An Australian man struggles to find himself.
Titled after its unnamed hero, Smith-Stevens' first novel follows a directionless young Australian man in New York and Down Under. From his life as a recent college graduate working on Wall Street to his romance with the woman he later marries to his embrace of parkour to his years as an unemployed house-husband tending to his son and living off his unhappy wife's largesse, Smith-Stevens' protagonist shuffles through life as an isolated and passive observer. But his alienation has deeper roots. Estranged from his mother in Melbourne and suffering from the absence of the adventurer father he never met, the Australian has always been unsure of himself and his place in the world (as the reader comes to see through flashbacks). So when he finds out that his mother is sick, he returns to his boyhood home to tend to her in her final days, hoping to reconnect with not just homeland, but with himself. While Smith-Stevens' evocation of alienation is often profound and her prose is always beautiful, the novel seems to lack a sense of purpose. When the Australian remembers a childhood assignment to meditate on the concept of duende—a notoriously hard-to-translate Spanish word that the novel defines as "the spirit of evocation, soul, and creative expression"— it seems ironic, because it is the exact quality, namely the sense of a soul, that Smith-Stevens’ frequently listless novel lacks. Throughout the entirety of the book, the Australian simply is, and while his motivations or interior life are always clear, he never really becomes more than the cipher that his name suggests.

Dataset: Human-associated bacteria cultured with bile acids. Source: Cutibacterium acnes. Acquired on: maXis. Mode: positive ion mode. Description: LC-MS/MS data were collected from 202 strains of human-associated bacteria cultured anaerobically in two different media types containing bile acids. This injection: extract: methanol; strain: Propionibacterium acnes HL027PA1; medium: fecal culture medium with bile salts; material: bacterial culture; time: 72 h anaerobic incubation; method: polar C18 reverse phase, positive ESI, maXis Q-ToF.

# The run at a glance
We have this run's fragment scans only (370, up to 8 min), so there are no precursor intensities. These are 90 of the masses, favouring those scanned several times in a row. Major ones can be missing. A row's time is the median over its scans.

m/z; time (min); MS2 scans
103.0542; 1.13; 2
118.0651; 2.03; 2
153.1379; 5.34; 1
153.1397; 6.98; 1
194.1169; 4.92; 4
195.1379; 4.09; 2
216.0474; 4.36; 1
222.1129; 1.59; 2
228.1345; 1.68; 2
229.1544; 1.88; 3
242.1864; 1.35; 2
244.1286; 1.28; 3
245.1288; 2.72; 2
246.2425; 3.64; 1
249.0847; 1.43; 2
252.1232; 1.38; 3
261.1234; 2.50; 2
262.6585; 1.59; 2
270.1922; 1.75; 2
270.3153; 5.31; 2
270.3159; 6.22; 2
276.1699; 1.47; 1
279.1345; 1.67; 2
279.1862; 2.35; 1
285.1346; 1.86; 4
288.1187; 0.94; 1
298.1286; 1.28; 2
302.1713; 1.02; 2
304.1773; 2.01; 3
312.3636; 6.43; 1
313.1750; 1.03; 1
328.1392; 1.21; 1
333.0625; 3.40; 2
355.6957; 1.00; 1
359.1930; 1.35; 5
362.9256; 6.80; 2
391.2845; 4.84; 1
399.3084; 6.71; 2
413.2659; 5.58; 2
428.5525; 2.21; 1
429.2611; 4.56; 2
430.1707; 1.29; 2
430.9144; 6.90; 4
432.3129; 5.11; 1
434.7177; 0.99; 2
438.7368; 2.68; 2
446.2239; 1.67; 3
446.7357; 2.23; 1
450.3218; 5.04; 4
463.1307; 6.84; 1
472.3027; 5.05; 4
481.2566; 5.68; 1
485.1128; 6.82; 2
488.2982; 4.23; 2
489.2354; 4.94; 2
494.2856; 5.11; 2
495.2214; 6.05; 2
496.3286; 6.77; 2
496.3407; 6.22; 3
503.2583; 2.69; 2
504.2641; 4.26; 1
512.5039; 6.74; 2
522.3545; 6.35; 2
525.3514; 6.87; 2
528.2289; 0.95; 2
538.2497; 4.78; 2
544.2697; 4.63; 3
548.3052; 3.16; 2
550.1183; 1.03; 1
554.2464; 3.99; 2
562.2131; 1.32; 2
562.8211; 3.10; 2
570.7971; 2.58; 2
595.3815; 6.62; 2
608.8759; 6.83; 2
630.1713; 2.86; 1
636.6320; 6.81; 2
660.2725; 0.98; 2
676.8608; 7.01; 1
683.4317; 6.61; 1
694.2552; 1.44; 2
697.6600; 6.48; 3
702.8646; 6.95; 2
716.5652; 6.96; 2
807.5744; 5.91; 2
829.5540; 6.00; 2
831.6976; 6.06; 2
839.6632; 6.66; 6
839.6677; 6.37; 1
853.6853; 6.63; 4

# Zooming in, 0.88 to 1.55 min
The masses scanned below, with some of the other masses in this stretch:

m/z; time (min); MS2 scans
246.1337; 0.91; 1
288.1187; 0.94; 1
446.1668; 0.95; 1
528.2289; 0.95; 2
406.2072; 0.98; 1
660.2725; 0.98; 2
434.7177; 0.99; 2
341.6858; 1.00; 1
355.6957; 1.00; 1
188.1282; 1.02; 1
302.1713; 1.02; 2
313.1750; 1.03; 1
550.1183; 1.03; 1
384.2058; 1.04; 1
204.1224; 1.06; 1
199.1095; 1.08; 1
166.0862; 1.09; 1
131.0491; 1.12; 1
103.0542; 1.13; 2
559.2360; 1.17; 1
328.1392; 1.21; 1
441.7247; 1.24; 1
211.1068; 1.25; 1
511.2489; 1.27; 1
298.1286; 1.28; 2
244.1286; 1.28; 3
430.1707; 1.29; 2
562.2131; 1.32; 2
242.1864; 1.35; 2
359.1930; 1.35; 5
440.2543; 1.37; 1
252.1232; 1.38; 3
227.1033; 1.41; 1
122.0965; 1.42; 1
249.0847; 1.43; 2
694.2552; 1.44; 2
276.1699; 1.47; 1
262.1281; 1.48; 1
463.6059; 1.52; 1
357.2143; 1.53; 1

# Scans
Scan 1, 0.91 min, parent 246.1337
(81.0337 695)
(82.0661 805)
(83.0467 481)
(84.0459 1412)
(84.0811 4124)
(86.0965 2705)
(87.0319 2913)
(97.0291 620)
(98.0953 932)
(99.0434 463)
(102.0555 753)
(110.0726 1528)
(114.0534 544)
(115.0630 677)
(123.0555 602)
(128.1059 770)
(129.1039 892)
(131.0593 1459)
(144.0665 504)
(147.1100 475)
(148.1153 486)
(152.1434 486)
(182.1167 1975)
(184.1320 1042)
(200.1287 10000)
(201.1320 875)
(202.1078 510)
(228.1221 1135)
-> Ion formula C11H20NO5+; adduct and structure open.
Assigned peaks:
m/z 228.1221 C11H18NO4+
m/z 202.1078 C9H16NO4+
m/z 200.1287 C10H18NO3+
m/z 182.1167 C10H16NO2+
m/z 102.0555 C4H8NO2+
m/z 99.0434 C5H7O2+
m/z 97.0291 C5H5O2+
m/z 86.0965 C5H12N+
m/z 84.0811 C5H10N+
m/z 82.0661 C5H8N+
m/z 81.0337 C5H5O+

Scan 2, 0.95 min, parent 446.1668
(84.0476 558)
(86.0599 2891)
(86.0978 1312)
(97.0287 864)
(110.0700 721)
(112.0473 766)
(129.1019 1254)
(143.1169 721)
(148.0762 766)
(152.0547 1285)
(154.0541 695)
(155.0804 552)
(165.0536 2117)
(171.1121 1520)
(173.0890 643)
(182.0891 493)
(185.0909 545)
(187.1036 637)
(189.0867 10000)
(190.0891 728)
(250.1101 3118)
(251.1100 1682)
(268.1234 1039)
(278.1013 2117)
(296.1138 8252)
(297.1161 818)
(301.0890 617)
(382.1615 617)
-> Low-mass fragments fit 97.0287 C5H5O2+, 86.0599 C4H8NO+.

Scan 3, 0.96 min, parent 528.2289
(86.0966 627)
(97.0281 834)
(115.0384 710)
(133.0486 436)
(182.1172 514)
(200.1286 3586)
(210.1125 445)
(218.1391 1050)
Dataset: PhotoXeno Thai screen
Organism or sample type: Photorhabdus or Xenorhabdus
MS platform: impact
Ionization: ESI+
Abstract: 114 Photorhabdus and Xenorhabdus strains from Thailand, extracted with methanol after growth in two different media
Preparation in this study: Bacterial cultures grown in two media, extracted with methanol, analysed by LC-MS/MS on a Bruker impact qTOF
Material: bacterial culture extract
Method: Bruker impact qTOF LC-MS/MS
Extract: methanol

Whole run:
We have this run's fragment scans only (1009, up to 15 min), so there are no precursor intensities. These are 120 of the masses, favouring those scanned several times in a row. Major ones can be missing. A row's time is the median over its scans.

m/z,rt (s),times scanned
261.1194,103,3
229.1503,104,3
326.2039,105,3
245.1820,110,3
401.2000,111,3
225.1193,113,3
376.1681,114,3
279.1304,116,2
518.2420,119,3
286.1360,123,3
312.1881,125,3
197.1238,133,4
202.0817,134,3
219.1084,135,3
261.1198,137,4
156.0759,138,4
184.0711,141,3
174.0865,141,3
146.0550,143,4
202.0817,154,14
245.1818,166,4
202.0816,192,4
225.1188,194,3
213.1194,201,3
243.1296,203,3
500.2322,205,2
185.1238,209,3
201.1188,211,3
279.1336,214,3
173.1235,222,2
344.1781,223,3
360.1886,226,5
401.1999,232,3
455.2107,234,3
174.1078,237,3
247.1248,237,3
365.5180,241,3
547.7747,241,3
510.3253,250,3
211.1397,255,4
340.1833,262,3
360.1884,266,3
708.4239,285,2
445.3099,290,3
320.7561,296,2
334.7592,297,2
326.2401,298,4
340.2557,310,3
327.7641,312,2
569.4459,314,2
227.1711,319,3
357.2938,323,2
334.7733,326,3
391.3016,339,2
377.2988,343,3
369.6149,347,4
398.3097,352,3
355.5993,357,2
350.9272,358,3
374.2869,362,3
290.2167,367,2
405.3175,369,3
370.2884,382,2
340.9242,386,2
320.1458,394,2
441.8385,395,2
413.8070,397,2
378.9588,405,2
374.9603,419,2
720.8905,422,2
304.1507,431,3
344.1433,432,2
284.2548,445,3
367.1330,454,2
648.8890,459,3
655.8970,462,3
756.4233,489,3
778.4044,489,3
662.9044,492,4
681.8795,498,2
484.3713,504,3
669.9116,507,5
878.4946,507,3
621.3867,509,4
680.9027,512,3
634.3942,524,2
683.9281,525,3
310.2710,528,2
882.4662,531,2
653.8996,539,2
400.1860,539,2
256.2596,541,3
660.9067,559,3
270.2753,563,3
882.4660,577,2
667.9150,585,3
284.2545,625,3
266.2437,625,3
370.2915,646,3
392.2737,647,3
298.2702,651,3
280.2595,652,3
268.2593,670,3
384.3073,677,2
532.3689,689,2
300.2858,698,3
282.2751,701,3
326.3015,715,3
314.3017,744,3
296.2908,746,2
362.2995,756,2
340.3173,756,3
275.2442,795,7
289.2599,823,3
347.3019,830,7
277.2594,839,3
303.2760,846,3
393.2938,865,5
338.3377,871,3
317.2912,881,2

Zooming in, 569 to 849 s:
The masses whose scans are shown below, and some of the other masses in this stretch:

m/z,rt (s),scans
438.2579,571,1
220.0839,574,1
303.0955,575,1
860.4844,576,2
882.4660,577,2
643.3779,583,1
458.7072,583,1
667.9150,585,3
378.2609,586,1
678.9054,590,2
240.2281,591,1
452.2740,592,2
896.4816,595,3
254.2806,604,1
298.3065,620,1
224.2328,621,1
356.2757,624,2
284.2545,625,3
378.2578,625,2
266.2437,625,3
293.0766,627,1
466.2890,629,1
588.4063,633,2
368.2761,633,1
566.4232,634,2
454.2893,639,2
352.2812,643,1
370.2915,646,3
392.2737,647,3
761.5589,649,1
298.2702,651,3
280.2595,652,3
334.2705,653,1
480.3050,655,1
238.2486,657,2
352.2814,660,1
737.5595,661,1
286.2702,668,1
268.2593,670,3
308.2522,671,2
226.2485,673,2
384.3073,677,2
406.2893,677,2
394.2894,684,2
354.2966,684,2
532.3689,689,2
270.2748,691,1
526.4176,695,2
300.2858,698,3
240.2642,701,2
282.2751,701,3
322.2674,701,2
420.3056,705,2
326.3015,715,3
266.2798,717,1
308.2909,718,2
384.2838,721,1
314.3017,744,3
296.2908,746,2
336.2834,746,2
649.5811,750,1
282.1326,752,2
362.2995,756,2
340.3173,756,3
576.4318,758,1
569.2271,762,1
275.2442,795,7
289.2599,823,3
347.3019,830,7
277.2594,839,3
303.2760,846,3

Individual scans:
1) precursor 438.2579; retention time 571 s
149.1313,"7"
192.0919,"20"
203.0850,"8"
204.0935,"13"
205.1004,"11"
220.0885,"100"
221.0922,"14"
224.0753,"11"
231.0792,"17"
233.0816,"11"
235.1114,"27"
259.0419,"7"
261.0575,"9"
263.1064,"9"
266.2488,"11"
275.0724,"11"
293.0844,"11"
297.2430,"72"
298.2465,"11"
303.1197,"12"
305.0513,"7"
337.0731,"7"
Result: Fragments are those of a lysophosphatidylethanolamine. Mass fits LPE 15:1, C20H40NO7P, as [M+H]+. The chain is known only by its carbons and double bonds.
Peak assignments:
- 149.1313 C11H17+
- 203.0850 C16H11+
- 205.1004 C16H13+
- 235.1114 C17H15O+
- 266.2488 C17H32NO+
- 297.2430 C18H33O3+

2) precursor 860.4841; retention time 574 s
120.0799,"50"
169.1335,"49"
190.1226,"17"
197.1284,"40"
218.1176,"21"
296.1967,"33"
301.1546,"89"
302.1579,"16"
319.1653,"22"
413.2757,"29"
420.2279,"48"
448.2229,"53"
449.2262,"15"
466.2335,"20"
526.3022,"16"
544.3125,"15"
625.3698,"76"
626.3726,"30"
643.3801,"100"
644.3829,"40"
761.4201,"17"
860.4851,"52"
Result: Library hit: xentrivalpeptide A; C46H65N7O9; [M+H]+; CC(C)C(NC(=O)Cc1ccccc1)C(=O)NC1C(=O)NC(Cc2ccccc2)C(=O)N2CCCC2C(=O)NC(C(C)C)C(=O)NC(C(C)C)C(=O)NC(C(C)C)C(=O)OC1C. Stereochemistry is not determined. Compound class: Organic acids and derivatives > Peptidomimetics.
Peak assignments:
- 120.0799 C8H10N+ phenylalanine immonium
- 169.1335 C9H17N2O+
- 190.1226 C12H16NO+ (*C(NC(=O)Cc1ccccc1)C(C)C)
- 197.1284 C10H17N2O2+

A protagonist—and a novel—without any real sense of purpose.